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Home > Dail Eireann debate. Topical issue debate - National Drugs Strategy.

[Oireachtas] Dail Eireann debate. Topical issue debate - National Drugs Strategy. (15 May 2019)

External website: https://www.oireachtas.ie/en/debates/debate/dail/2...


Deputy Fergus O'Dowd: On a point of information before I start, I asked for the Minister of State with responsibility for the national drug strategy to be present to hear the debate and I want to check whether she is coming. Will the Minister of State who is present inform me as to where she is before I start?

 

Minister of State at the Department of Health (Deputy Finian McGrath): I received a call half an hour ago asking me to step in for the Minister of State, Deputy Catherine Byrne, and I am delighted to do so. She was delayed at another event. She could walk in the door; I do not know.  

An Leas-Cheann Comhairle: For the Deputy's information, during health questions earlier, the Minister for Health, Deputy Harris, apologised on behalf of the Minister of State and took her questions.  

Deputy Fergus O'Dowd: I am very unhappy with this. I cannot think of anything more important for which the Minister of State with responsibility for the national drugs strategy should be present than to listen to me speak as a representative of a community suffering greatly because of drug crime.  

People have been shot at and have been petrol bombed. Communities have been left unaided and unsupported by the Department of the Minister of State, Deputy Catherine Byrne. I do not say this lightly. I use the words from a report the Minister of State herself launched yesterday in County Louth. The report, A study on how families are affected by substance misuse in the North East Region of Ireland, includes findings that in the north-east region there is a long waiting list for treatment and a paucity of community treatment, insufficient counselling services, lack of dual diagnoses and mental health services, insufficient methadone prescribing GPs and very few family support services. Additionally, participants spoke of a perceived lack of professional standards, accountability and transparency by some treatment services towards patients.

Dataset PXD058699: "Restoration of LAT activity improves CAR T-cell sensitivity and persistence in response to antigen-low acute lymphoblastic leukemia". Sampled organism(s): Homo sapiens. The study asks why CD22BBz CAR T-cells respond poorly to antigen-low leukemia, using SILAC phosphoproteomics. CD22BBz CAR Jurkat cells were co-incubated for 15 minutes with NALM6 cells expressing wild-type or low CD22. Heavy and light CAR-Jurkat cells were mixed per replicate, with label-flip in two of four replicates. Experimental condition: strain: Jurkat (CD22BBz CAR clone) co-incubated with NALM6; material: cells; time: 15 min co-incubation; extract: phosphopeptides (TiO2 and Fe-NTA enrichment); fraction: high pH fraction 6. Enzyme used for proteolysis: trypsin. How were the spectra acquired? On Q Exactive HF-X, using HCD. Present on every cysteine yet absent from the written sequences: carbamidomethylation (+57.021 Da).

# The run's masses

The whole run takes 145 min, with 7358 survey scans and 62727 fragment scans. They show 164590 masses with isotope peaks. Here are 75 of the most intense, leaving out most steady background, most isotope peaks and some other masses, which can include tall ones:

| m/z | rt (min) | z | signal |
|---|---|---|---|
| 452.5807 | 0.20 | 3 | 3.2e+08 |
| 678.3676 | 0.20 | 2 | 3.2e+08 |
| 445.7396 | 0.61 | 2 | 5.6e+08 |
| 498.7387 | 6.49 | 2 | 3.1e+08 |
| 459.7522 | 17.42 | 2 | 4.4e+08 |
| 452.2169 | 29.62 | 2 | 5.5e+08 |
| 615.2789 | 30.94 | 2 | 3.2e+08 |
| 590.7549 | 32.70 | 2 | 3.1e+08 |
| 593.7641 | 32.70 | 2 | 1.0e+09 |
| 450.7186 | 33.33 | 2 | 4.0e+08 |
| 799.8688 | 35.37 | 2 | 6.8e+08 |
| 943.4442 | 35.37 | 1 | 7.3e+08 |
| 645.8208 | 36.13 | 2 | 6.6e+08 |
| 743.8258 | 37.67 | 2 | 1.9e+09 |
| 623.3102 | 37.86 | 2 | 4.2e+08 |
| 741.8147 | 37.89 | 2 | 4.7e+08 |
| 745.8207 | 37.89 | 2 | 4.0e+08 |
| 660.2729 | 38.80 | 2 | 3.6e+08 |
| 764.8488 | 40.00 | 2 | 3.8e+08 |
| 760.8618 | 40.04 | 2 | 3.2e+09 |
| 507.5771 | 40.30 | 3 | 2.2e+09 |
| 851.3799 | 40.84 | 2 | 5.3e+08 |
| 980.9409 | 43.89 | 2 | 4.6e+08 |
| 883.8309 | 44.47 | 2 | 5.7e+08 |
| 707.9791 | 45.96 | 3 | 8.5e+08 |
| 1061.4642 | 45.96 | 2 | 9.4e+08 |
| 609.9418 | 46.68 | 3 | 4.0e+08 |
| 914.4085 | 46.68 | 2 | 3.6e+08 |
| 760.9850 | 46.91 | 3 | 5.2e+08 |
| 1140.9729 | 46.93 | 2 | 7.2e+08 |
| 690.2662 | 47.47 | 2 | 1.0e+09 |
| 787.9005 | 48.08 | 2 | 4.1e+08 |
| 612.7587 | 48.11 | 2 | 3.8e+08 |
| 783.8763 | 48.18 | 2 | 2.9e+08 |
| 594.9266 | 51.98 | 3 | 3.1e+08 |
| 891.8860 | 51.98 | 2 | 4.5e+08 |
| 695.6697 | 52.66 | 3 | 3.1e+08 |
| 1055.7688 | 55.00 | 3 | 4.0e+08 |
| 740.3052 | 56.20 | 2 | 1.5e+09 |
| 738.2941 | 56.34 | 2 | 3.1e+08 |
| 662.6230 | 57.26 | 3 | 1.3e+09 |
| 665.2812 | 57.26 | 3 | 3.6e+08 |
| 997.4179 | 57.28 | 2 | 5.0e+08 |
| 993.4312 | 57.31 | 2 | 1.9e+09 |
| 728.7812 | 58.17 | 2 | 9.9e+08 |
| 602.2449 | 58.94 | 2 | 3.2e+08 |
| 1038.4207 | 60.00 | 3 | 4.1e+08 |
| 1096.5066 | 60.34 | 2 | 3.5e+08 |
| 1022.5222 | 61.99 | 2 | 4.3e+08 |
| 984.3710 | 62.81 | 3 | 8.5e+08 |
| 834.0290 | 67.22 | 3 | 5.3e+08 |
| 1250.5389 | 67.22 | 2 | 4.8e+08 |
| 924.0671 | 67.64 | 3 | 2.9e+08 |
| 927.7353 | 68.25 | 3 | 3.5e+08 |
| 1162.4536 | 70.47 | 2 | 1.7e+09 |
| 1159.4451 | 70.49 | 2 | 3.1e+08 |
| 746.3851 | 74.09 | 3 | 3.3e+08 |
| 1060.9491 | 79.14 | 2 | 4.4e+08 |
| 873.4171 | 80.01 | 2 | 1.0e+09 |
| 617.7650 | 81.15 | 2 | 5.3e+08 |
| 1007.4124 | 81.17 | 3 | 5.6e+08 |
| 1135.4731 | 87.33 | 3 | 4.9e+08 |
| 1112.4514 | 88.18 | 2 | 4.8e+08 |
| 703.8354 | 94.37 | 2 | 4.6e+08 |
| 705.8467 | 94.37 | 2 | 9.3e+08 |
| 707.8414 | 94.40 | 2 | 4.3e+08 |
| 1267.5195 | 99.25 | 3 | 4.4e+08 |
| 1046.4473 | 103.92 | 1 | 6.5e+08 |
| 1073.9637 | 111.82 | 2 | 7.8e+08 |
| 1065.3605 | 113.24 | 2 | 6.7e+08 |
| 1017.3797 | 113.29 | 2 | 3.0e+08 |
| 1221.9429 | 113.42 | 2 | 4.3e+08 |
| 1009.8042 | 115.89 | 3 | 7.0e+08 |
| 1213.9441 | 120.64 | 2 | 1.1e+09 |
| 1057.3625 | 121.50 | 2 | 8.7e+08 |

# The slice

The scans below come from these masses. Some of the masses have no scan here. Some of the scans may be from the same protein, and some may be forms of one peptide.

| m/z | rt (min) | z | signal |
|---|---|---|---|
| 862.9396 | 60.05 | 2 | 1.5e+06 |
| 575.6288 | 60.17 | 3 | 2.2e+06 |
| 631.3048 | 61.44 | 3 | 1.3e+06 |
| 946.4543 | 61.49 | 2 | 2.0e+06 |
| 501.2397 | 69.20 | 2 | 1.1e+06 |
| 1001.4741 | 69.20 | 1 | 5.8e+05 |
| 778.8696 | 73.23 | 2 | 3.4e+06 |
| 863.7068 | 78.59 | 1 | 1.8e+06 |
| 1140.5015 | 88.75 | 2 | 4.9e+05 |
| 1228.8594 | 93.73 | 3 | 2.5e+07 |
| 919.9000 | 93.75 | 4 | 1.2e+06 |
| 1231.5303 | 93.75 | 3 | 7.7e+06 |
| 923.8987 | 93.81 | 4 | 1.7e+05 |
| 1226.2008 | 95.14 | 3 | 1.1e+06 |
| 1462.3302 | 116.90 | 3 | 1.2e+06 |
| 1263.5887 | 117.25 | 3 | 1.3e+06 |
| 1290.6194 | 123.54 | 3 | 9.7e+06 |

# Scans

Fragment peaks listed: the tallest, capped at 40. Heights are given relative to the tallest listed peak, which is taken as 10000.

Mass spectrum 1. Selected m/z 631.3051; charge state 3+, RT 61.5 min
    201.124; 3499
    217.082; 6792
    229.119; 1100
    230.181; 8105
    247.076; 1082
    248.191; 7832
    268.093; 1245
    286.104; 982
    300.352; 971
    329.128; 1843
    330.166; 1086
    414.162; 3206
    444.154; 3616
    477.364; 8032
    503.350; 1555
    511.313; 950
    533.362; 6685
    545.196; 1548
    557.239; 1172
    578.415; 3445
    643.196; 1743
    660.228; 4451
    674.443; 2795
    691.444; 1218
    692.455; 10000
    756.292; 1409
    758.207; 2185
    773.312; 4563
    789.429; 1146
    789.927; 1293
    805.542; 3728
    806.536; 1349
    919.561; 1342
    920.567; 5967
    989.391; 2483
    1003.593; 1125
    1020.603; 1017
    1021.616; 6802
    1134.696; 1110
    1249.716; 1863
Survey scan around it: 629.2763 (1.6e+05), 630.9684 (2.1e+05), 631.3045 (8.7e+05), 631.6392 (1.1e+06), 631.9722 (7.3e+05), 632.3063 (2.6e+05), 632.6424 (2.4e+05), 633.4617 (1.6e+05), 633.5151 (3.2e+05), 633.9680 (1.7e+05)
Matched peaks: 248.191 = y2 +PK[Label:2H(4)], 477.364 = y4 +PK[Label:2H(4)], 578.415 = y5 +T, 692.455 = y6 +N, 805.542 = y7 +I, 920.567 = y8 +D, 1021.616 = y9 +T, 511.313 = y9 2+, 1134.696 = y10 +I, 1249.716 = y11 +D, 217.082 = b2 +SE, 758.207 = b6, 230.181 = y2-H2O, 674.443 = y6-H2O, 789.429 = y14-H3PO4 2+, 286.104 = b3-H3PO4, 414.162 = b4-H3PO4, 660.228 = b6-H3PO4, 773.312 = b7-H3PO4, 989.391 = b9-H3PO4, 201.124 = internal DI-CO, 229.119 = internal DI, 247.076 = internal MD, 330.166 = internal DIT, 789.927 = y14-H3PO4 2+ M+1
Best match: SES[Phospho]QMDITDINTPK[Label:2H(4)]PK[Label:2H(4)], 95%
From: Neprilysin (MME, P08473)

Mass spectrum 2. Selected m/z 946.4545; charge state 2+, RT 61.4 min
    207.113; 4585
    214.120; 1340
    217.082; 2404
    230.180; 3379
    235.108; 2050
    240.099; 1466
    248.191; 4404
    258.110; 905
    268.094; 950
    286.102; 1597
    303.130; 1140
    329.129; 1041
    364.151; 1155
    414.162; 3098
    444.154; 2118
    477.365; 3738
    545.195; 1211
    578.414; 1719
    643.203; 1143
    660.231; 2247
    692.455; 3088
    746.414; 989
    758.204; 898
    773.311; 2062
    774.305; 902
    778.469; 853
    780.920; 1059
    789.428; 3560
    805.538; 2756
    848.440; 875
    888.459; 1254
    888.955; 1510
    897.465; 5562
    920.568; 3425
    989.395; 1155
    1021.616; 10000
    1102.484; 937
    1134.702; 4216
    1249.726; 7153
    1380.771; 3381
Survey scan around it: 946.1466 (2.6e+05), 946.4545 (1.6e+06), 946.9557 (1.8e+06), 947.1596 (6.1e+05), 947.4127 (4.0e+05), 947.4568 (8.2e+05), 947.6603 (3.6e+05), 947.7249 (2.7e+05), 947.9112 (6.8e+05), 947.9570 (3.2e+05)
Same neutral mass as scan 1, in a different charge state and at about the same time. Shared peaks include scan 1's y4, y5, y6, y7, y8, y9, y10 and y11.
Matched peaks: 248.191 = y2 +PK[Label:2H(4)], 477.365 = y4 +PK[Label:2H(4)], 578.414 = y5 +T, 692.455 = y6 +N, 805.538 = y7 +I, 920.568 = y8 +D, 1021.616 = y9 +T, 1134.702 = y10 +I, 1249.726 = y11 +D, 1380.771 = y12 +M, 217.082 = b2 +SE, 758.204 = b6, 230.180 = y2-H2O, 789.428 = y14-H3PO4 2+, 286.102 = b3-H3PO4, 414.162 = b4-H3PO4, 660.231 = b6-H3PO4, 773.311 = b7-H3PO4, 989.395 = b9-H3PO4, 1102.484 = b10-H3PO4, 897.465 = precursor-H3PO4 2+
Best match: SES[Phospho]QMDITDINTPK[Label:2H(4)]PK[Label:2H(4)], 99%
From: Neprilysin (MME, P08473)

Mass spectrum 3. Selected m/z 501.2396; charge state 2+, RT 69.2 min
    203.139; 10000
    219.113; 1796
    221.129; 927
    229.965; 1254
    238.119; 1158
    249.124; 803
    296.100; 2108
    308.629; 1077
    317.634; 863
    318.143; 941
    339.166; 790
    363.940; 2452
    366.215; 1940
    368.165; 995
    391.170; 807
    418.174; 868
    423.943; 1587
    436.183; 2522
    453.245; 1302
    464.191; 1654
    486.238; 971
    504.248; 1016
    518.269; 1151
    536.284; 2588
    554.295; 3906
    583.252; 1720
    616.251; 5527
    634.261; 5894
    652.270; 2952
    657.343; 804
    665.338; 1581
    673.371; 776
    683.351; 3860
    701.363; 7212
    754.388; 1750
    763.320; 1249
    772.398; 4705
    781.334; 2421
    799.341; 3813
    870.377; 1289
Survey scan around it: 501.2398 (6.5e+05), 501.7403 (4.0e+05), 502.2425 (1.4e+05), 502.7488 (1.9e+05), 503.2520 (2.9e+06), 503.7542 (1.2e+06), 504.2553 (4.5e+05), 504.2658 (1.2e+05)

What is the Minister of State with responsibility for the national drugs strategy going to do to tackle this serious outbreak of drug related activity in our town? In fairness, the Minister of State, Deputy Catherine Byrne, has visited Drogheda three times when she met with the Red Door project. Nothing happened, however, after she left. We got no money. There is a chart in her report that shows there is inadequate support for families. There are no outreach services in Drogheda. There are zero outreach services. I believe it is the duty of the Minister of State's Department to provide those. The Red Door project does its very best with drug treatment but there is a four month waiting list for people who wish to get treatment. A person contacted me yesterday, the day before that and last Friday. Sadly, he is in a very serious state with regard to his mental health and unfortunately is in a very difficult situation. He is waiting to get treatment and feels that if he does not get it his mental health will disintegrate. That is just one example of one person who has contacted me on this issue.